Special Report By Moira Sullivan
In the middle of Sweden is the heart of the country. This is where the red wooden Dala horses with painted ornate flowers are made in the province of Dalarna. And here in a town called Borlänge, which literally means 'living far away', is where the first Virtual Film Festival was held May 2-4, hosted by the Museum of the Future and the Polygon Prize Society headed by Sven Ove Ericsson . It is not surprising that this was the first festival of its kind as Sweden is the reigning IT capital of the world.
Virtual film is no newcomer to the world of film festivals because nowadays movies are showcases for new technology. The word 'virtual' can mean different things, of course, but of the 30 films selected as finalists were some common denominators:
1) everything is created in the computer such as 3D animation and interactive programming, which makes it 'virtual'. 2) the landscape of the films often resembles a labyrinth. Objects move within navigable space into tunnels, passages, doorways. 3) there is a feeling of timelessness. And, in that these films require enormous amounts of time, if you don't happen to have a Disney budget, they tend to be on the short side.
I noticed that the contestants were talented men and women in their 20's and 30's with visions of transforming the heart of Sweden into a' state of the art 'virtual world in the midst of beautiful lakes, green valleys and forests. The area is really on the move where companies, creators, and politicians are transforming the virtual architecture. Invited guests, such as myself, brought ideas from the world of film narration, in this meeting place of art and technology.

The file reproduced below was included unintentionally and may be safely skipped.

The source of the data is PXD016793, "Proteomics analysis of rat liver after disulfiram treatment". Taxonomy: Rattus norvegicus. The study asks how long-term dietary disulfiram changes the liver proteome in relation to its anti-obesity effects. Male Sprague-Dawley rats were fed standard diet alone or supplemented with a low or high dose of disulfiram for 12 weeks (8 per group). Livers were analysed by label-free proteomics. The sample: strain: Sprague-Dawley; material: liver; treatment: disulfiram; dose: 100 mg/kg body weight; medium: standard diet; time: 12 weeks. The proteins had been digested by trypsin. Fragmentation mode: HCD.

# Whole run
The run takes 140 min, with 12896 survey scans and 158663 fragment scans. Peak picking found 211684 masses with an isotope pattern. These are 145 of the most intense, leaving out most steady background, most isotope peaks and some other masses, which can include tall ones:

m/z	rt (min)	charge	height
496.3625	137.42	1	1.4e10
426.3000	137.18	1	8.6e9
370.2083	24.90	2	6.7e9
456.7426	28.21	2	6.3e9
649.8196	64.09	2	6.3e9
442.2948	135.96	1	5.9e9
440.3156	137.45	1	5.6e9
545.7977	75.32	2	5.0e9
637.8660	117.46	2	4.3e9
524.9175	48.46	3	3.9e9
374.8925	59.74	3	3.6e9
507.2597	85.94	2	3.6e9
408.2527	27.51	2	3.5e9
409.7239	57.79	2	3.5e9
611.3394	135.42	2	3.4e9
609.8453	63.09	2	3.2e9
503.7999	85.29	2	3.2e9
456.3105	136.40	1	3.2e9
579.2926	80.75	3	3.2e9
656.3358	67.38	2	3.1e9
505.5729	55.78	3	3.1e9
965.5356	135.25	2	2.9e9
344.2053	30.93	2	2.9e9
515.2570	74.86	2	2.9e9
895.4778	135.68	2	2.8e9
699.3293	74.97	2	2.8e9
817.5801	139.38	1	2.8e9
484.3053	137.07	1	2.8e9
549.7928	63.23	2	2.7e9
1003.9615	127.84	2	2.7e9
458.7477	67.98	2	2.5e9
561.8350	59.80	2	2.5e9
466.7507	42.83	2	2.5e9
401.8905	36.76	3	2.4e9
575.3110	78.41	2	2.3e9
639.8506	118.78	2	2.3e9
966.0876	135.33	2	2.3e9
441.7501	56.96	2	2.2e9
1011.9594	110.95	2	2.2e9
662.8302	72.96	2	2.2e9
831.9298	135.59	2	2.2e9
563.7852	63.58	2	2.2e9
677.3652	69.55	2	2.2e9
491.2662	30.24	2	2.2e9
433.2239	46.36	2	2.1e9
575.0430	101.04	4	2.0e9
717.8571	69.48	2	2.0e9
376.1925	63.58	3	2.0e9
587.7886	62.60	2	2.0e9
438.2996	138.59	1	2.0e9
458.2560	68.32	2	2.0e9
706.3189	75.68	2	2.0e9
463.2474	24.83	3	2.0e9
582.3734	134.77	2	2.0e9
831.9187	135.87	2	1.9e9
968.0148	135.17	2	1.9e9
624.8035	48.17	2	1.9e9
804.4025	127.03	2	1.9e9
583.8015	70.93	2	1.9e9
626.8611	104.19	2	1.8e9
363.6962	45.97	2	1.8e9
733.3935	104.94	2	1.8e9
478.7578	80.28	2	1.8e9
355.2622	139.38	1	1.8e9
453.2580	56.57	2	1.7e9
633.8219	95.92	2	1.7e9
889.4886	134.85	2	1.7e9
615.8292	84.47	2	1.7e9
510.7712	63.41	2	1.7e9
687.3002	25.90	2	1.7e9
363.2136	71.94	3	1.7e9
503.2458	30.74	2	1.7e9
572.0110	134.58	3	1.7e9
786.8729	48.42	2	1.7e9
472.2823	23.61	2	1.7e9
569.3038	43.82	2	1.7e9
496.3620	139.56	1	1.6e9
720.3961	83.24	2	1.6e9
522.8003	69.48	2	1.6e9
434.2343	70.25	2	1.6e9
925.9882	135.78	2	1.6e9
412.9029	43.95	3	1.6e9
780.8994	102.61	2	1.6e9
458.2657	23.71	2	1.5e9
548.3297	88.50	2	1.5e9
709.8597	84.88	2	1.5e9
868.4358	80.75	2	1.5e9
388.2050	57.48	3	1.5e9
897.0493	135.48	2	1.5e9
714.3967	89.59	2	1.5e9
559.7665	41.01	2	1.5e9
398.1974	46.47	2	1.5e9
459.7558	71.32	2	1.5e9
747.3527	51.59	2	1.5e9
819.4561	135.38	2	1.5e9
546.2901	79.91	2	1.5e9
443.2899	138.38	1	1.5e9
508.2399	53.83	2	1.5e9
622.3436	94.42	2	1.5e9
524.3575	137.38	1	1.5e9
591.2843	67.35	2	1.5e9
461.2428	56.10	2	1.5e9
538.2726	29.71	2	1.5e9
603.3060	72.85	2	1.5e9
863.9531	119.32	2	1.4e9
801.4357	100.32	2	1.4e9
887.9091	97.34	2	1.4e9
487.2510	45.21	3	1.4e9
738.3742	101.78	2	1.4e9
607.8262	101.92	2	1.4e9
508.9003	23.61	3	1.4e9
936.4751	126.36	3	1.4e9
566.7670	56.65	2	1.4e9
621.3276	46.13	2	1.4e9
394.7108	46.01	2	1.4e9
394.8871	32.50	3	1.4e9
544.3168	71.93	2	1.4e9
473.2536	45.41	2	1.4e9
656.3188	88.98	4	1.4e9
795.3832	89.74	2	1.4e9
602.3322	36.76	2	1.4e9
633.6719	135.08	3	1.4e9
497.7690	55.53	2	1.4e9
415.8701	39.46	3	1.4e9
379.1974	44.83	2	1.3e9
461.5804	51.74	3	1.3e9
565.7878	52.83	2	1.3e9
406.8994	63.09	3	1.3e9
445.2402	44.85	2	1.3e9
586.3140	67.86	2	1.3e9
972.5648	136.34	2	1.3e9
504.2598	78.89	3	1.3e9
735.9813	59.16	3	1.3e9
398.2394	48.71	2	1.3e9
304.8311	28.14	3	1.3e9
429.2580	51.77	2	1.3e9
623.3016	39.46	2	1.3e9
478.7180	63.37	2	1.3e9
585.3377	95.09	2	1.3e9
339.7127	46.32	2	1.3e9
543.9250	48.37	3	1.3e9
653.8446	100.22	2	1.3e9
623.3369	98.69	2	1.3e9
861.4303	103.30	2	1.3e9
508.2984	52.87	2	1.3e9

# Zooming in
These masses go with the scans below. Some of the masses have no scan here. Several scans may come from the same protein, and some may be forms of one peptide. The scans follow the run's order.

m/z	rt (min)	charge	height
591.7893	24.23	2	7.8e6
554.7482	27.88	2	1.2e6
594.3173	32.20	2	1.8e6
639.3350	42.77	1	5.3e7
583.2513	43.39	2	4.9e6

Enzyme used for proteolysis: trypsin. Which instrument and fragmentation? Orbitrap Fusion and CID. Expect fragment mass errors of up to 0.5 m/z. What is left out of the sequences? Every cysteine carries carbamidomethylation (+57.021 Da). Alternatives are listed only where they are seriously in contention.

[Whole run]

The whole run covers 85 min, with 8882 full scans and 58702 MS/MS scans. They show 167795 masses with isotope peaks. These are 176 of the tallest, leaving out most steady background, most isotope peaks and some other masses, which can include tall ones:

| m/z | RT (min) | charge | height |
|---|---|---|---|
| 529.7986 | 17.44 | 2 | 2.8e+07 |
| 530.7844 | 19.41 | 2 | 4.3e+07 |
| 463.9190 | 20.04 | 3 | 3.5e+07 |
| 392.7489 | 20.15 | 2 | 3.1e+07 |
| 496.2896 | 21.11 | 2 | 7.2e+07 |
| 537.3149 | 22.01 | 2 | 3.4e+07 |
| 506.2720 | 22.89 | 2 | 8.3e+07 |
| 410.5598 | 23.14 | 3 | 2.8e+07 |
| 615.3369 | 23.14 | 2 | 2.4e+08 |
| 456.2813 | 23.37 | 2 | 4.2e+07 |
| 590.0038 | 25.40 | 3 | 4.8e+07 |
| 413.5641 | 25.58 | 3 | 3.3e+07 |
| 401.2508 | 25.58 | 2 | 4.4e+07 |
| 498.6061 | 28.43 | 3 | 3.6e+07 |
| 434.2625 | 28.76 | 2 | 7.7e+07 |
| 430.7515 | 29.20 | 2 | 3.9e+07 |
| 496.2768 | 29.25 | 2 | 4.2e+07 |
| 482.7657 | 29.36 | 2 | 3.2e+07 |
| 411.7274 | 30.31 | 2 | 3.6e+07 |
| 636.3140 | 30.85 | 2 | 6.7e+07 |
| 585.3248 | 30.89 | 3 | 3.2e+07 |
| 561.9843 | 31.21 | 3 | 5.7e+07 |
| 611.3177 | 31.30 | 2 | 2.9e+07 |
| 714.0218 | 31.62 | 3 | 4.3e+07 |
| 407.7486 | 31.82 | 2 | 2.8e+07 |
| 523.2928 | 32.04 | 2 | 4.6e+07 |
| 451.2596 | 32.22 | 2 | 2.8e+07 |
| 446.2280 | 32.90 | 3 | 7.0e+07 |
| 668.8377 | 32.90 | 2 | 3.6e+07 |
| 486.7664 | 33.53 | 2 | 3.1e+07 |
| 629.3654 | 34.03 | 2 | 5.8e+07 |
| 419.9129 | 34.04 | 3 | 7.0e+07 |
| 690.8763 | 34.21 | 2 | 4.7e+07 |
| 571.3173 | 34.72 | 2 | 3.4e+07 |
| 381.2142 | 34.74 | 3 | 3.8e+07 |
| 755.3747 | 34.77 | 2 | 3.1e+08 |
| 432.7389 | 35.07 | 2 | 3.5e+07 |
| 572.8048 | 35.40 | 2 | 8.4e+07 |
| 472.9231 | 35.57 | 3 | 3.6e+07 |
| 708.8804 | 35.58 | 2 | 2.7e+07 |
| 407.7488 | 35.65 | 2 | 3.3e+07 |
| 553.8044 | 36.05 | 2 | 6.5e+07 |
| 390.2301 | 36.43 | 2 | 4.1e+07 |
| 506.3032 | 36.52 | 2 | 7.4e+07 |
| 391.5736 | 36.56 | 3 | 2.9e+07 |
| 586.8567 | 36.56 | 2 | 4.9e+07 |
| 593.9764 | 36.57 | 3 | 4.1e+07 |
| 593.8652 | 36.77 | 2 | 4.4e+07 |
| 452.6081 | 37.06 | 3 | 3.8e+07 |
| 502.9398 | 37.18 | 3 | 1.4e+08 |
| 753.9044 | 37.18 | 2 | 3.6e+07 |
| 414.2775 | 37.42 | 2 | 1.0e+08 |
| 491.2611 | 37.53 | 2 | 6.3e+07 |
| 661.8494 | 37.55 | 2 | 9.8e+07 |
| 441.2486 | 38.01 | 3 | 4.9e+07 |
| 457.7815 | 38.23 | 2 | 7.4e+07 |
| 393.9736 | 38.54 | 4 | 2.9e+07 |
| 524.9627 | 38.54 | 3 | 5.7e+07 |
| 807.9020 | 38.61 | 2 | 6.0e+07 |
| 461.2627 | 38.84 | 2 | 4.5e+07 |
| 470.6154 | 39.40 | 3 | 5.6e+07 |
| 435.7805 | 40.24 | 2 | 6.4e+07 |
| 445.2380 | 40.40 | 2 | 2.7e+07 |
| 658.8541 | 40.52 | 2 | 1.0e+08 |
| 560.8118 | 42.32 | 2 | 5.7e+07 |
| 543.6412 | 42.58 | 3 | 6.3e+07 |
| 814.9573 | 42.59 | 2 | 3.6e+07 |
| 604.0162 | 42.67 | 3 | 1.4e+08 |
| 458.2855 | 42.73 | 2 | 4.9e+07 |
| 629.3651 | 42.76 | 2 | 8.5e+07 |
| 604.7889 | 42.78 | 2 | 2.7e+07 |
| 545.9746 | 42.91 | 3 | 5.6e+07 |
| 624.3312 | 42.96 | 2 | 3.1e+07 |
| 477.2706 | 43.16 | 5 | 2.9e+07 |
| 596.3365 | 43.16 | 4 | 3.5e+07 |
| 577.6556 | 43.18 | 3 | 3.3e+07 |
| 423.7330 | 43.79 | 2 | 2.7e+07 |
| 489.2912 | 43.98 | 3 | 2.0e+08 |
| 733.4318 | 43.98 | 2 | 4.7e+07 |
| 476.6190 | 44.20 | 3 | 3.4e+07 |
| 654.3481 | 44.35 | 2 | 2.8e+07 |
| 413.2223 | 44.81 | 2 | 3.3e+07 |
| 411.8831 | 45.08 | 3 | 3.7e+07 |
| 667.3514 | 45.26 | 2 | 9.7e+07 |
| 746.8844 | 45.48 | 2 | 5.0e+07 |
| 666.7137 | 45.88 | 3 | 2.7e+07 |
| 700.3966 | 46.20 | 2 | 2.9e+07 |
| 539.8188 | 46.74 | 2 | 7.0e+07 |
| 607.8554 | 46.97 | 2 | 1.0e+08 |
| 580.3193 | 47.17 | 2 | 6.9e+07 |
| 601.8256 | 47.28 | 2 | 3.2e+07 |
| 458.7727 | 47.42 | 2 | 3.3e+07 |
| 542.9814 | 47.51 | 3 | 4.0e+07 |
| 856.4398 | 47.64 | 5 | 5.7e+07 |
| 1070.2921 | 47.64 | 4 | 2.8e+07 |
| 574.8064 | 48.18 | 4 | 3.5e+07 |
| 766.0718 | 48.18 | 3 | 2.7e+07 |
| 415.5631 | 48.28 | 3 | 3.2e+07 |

Parallel with the film competition, several 'cyber films' were shown such as Matrix and Terminator 2. Here the cyborg--half-man, half-machine-- is featured in full force. But whereas this particular fusion set in the future is often portrayed as sinister and deadly, similar elements were 'virtually' absent at the Borlänge festival.
1st prize went to Martin Popovac for 'Swing it', a simple fully executed sequence of a toy man finding a ball and hitting it--revealing step-by-step finely polished craftsmanship. The second prize went to Vladislav Holst for 'Primeval Encounter', a meeting between two creatures on a distant planet each with their own method of self-propulsion. The clever one knocks off the superfluous extensions of the other. Jan Riegler's' Cathedral', the third prize winner, reminded me of a Japanese animation film with its superior craftsmanship. A young man enters a Cathedral and follows its windy labyrinthian interior. This huge matrix then metamorphosizes into a tiny detail in a vast landscape of pillars sporting similar edifices.
Special prizes went to Camilla Wikström for an interactive dance program featuring Swedish dance band music and Eric Thelander for a lively green 'Mr Death'. Its encouraging that the best professional prize went to a colorful animated future Metropolis symbolizing the work of 'Skanska', a Swedish contractor, assembled from drawings by children. This entry can be now seen on screens in the subway system in Stockholm. The professional prize , a beautifully sculpted goddess, called the Polygon Prize statue can be seen at the festival website: http://www.virtualfilmfestival.nu
The next festival is be held in Falun in the same province if you want to witness an area in a state of brilliant flux. This is Moira Sullivan for Movie Magazine International
© 2000 - Moira Sullivan - Air Date: 5/00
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